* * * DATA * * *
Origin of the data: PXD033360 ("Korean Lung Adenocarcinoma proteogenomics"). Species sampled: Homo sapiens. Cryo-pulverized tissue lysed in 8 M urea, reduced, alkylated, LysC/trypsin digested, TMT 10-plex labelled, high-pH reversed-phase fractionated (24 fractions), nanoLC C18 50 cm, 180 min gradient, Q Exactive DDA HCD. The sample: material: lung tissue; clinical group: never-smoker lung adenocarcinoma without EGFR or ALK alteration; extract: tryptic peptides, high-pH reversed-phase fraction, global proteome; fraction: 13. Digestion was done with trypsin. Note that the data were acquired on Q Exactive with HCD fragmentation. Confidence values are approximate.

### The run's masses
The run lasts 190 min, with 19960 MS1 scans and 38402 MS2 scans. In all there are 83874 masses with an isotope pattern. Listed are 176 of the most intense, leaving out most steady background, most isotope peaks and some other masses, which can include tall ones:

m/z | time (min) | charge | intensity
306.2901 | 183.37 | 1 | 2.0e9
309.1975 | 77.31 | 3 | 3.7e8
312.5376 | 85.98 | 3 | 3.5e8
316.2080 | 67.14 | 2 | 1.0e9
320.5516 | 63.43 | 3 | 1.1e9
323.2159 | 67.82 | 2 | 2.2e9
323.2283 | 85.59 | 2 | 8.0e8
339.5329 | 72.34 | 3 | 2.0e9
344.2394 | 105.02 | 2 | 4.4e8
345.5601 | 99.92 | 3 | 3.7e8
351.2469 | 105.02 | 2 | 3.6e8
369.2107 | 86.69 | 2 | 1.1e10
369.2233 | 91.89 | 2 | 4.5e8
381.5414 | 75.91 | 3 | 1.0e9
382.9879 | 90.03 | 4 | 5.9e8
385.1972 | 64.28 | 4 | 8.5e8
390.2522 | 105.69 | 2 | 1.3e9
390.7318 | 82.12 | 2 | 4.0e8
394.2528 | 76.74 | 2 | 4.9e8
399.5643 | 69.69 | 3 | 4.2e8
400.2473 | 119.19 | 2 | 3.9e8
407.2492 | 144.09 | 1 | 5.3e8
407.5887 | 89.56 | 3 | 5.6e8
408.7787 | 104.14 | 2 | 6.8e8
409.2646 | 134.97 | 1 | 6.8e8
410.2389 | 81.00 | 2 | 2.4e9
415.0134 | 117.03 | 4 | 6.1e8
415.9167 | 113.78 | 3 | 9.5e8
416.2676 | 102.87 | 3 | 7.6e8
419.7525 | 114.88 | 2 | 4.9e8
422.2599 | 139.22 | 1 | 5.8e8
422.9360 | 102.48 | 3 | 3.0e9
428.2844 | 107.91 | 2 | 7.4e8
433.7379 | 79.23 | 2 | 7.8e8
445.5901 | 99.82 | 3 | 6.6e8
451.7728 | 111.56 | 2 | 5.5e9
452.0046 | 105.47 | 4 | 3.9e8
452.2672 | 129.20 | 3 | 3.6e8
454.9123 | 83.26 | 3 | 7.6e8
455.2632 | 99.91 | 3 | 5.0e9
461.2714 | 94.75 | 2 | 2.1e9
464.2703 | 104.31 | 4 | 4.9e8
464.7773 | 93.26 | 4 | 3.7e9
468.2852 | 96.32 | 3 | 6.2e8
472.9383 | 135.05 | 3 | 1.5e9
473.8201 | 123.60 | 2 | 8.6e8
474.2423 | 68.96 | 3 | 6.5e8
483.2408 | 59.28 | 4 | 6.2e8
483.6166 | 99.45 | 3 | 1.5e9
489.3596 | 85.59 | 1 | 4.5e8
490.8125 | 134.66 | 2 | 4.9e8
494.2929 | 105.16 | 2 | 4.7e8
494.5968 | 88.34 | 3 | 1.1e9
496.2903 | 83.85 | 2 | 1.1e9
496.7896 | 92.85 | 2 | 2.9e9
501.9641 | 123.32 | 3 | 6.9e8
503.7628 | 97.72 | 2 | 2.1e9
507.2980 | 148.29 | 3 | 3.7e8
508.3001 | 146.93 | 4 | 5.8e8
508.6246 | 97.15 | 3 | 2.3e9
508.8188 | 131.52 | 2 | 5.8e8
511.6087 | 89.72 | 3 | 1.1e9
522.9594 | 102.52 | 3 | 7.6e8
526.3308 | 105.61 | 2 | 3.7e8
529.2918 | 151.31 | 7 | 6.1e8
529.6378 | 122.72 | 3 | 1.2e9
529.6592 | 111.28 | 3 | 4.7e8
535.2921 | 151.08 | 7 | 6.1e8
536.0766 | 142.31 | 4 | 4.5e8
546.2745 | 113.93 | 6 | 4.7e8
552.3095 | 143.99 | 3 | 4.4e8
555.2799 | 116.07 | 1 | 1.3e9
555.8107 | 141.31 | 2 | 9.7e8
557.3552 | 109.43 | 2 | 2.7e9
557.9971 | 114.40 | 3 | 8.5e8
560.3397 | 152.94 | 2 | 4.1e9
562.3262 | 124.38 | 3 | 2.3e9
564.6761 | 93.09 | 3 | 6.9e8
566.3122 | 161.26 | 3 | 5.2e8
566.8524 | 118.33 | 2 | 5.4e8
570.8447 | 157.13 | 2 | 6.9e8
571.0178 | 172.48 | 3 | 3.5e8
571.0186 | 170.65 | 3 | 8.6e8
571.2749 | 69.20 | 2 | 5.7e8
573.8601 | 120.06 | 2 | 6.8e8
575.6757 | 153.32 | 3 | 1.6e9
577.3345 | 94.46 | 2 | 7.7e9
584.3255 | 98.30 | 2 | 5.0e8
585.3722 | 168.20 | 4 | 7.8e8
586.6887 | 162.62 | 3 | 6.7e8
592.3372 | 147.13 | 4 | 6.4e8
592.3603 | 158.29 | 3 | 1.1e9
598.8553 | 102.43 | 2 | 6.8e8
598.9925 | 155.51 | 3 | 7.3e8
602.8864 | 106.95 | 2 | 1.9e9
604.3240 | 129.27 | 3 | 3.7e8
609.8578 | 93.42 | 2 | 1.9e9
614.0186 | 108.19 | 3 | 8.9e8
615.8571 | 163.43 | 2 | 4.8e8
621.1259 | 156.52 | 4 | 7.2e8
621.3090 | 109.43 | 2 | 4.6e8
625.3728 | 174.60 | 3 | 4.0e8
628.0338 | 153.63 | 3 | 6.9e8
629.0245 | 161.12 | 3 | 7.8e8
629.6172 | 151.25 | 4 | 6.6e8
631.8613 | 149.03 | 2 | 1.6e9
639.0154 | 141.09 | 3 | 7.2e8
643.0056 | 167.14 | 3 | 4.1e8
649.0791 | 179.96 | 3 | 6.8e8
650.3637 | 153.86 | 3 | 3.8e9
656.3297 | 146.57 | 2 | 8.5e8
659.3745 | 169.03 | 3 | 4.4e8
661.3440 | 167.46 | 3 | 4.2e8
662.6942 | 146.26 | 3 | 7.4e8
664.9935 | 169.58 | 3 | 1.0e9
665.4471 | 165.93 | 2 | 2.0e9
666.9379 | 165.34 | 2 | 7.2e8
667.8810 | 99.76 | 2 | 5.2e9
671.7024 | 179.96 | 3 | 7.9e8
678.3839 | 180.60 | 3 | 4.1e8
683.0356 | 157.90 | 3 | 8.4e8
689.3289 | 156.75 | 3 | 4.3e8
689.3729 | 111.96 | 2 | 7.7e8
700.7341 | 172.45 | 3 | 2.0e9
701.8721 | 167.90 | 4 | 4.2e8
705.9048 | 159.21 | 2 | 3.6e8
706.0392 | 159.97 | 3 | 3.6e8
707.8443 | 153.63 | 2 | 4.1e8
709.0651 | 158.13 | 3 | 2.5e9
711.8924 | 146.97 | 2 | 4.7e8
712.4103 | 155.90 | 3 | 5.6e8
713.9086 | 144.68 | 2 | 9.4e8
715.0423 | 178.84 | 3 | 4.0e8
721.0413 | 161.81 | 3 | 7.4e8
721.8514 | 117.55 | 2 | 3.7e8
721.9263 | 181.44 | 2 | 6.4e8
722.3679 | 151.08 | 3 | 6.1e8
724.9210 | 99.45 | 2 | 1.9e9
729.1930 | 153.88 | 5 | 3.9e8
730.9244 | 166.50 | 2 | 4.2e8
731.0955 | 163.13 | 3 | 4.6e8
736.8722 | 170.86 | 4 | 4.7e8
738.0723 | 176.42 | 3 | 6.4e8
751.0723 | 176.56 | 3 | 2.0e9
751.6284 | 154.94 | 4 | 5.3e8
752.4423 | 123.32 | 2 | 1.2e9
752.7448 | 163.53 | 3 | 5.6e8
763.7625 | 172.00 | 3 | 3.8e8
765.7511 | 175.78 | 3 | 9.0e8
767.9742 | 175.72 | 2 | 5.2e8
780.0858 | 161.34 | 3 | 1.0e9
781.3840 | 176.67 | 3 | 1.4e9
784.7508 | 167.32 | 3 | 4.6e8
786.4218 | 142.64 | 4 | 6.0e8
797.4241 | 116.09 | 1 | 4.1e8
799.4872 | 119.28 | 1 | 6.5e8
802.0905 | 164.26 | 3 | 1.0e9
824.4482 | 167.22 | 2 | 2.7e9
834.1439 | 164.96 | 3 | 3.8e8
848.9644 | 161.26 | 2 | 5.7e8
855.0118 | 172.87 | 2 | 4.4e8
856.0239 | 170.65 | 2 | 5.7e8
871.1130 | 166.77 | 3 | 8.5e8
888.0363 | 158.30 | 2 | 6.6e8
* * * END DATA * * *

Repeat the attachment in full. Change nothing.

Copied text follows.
Origin of the data: PXD033360 ("Korean Lung Adenocarcinoma proteogenomics"). Species sampled: Homo sapiens. Cryo-pulverized tissue lysed in 8 M urea, reduced, alkylated, LysC/trypsin digested, TMT 10-plex labelled, high-pH reversed-phase fractionated (24 fractions), nanoLC C18 50 cm, 180 min gradient, Q Exactive DDA HCD. The sample: material: lung tissue; clinical group: never-smoker lung adenocarcinoma without EGFR or ALK alteration; extract: tryptic peptides, high-pH reversed-phase fraction, global proteome; fraction: 13. Digestion was done with trypsin. Note that the data were acquired on Q Exactive with HCD fragmentation. Confidence values are approximate.

### The run's masses
The run lasts 190 min, with 19960 MS1 scans and 38402 MS2 scans. In all there are 83874 masses with an isotope pattern. Listed are 176 of the most intense, leaving out most steady background, most isotope peaks and some other masses, which can include tall ones:

m/z | time (min) | charge | intensity
306.2901 | 183.37 | 1 | 2.0e9
309.1975 | 77.31 | 3 | 3.7e8
312.5376 | 85.98 | 3 | 3.5e8
316.2080 | 67.14 | 2 | 1.0e9
320.5516 | 63.43 | 3 | 1.1e9
323.2159 | 67.82 | 2 | 2.2e9
323.2283 | 85.59 | 2 | 8.0e8
339.5329 | 72.34 | 3 | 2.0e9
344.2394 | 105.02 | 2 | 4.4e8
345.5601 | 99.92 | 3 | 3.7e8
351.2469 | 105.02 | 2 | 3.6e8
369.2107 | 86.69 | 2 | 1.1e10
369.2233 | 91.89 | 2 | 4.5e8
381.5414 | 75.91 | 3 | 1.0e9
382.9879 | 90.03 | 4 | 5.9e8
385.1972 | 64.28 | 4 | 8.5e8
390.2522 | 105.69 | 2 | 1.3e9
390.7318 | 82.12 | 2 | 4.0e8
394.2528 | 76.74 | 2 | 4.9e8
399.5643 | 69.69 | 3 | 4.2e8
400.2473 | 119.19 | 2 | 3.9e8
407.2492 | 144.09 | 1 | 5.3e8
407.5887 | 89.56 | 3 | 5.6e8
408.7787 | 104.14 | 2 | 6.8e8
409.2646 | 134.97 | 1 | 6.8e8
410.2389 | 81.00 | 2 | 2.4e9
415.0134 | 117.03 | 4 | 6.1e8
415.9167 | 113.78 | 3 | 9.5e8
416.2676 | 102.87 | 3 | 7.6e8
419.7525 | 114.88 | 2 | 4.9e8
422.2599 | 139.22 | 1 | 5.8e8
422.9360 | 102.48 | 3 | 3.0e9
428.2844 | 107.91 | 2 | 7.4e8
433.7379 | 79.23 | 2 | 7.8e8
445.5901 | 99.82 | 3 | 6.6e8
451.7728 | 111.56 | 2 | 5.5e9
452.0046 | 105.47 | 4 | 3.9e8
452.2672 | 129.20 | 3 | 3.6e8
454.9123 | 83.26 | 3 | 7.6e8
455.2632 | 99.91 | 3 | 5.0e9
461.2714 | 94.75 | 2 | 2.1e9
464.2703 | 104.31 | 4 | 4.9e8
464.7773 | 93.26 | 4 | 3.7e9
468.2852 | 96.32 | 3 | 6.2e8
472.9383 | 135.05 | 3 | 1.5e9
473.8201 | 123.60 | 2 | 8.6e8
474.2423 | 68.96 | 3 | 6.5e8
483.2408 | 59.28 | 4 | 6.2e8
483.6166 | 99.45 | 3 | 1.5e9
489.3596 | 85.59 | 1 | 4.5e8
490.8125 | 134.66 | 2 | 4.9e8
494.2929 | 105.16 | 2 | 4.7e8
494.5968 | 88.34 | 3 | 1.1e9
496.2903 | 83.85 | 2 | 1.1e9
496.7896 | 92.85 | 2 | 2.9e9
501.9641 | 123.32 | 3 | 6.9e8
503.7628 | 97.72 | 2 | 2.1e9
507.2980 | 148.29 | 3 | 3.7e8
508.3001 | 146.93 | 4 | 5.8e8
508.6246 | 97.15 | 3 | 2.3e9
508.8188 | 131.52 | 2 | 5.8e8
511.6087 | 89.72 | 3 | 1.1e9
522.9594 | 102.52 | 3 | 7.6e8
526.3308 | 105.61 | 2 | 3.7e8
529.2918 | 151.31 | 7 | 6.1e8
529.6378 | 122.72 | 3 | 1.2e9
529.6592 | 111.28 | 3 | 4.7e8
535.2921 | 151.08 | 7 | 6.1e8
536.0766 | 142.31 | 4 | 4.5e8
546.2745 | 113.93 | 6 | 4.7e8
552.3095 | 143.99 | 3 | 4.4e8
555.2799 | 116.07 | 1 | 1.3e9
555.8107 | 141.31 | 2 | 9.7e8
557.3552 | 109.43 | 2 | 2.7e9
557.9971 | 114.40 | 3 | 8.5e8
560.3397 | 152.94 | 2 | 4.1e9
562.3262 | 124.38 | 3 | 2.3e9
564.6761 | 93.09 | 3 | 6.9e8
566.3122 | 161.26 | 3 | 5.2e8
566.8524 | 118.33 | 2 | 5.4e8
570.8447 | 157.13 | 2 | 6.9e8
571.0178 | 172.48 | 3 | 3.5e8
571.0186 | 170.65 | 3 | 8.6e8
571.2749 | 69.20 | 2 | 5.7e8
573.8601 | 120.06 | 2 | 6.8e8
575.6757 | 153.32 | 3 | 1.6e9
577.3345 | 94.46 | 2 | 7.7e9
584.3255 | 98.30 | 2 | 5.0e8
585.3722 | 168.20 | 4 | 7.8e8
586.6887 | 162.62 | 3 | 6.7e8
592.3372 | 147.13 | 4 | 6.4e8
592.3603 | 158.29 | 3 | 1.1e9
598.8553 | 102.43 | 2 | 6.8e8
598.9925 | 155.51 | 3 | 7.3e8
602.8864 | 106.95 | 2 | 1.9e9
604.3240 | 129.27 | 3 | 3.7e8
609.8578 | 93.42 | 2 | 1.9e9
614.0186 | 108.19 | 3 | 8.9e8
615.8571 | 163.43 | 2 | 4.8e8
621.1259 | 156.52 | 4 | 7.2e8
621.3090 | 109.43 | 2 | 4.6e8
625.3728 | 174.60 | 3 | 4.0e8
628.0338 | 153.63 | 3 | 6.9e8
629.0245 | 161.12 | 3 | 7.8e8
629.6172 | 151.25 | 4 | 6.6e8
631.8613 | 149.03 | 2 | 1.6e9
639.0154 | 141.09 | 3 | 7.2e8
643.0056 | 167.14 | 3 | 4.1e8
649.0791 | 179.96 | 3 | 6.8e8
650.3637 | 153.86 | 3 | 3.8e9
656.3297 | 146.57 | 2 | 8.5e8
659.3745 | 169.03 | 3 | 4.4e8
661.3440 | 167.46 | 3 | 4.2e8
662.6942 | 146.26 | 3 | 7.4e8
664.9935 | 169.58 | 3 | 1.0e9
665.4471 | 165.93 | 2 | 2.0e9
666.9379 | 165.34 | 2 | 7.2e8
667.8810 | 99.76 | 2 | 5.2e9
671.7024 | 179.96 | 3 | 7.9e8
678.3839 | 180.60 | 3 | 4.1e8
683.0356 | 157.90 | 3 | 8.4e8
689.3289 | 156.75 | 3 | 4.3e8
689.3729 | 111.96 | 2 | 7.7e8
700.7341 | 172.45 | 3 | 2.0e9
701.8721 | 167.90 | 4 | 4.2e8
705.9048 | 159.21 | 2 | 3.6e8
706.0392 | 159.97 | 3 | 3.6e8
707.8443 | 153.63 | 2 | 4.1e8
709.0651 | 158.13 | 3 | 2.5e9
711.8924 | 146.97 | 2 | 4.7e8
712.4103 | 155.90 | 3 | 5.6e8
713.9086 | 144.68 | 2 | 9.4e8
715.0423 | 178.84 | 3 | 4.0e8
721.0413 | 161.81 | 3 | 7.4e8
721.8514 | 117.55 | 2 | 3.7e8
721.9263 | 181.44 | 2 | 6.4e8
722.3679 | 151.08 | 3 | 6.1e8
724.9210 | 99.45 | 2 | 1.9e9
729.1930 | 153.88 | 5 | 3.9e8
730.9244 | 166.50 | 2 | 4.2e8
731.0955 | 163.13 | 3 | 4.6e8
736.8722 | 170.86 | 4 | 4.7e8
738.0723 | 176.42 | 3 | 6.4e8
751.0723 | 176.56 | 3 | 2.0e9
751.6284 | 154.94 | 4 | 5.3e8
752.4423 | 123.32 | 2 | 1.2e9
752.7448 | 163.53 | 3 | 5.6e8
763.7625 | 172.00 | 3 | 3.8e8
765.7511 | 175.78 | 3 | 9.0e8
767.9742 | 175.72 | 2 | 5.2e8
780.0858 | 161.34 | 3 | 1.0e9
781.3840 | 176.67 | 3 | 1.4e9
784.7508 | 167.32 | 3 | 4.6e8
786.4218 | 142.64 | 4 | 6.0e8
797.4241 | 116.09 | 1 | 4.1e8
799.4872 | 119.28 | 1 | 6.5e8
802.0905 | 164.26 | 3 | 1.0e9
824.4482 | 167.22 | 2 | 2.7e9
834.1439 | 164.96 | 3 | 3.8e8
848.9644 | 161.26 | 2 | 5.7e8
855.0118 | 172.87 | 2 | 4.4e8
856.0239 | 170.65 | 2 | 5.7e8
871.1130 | 166.77 | 3 | 8.5e8
888.0363 | 158.30 | 2 | 6.6e8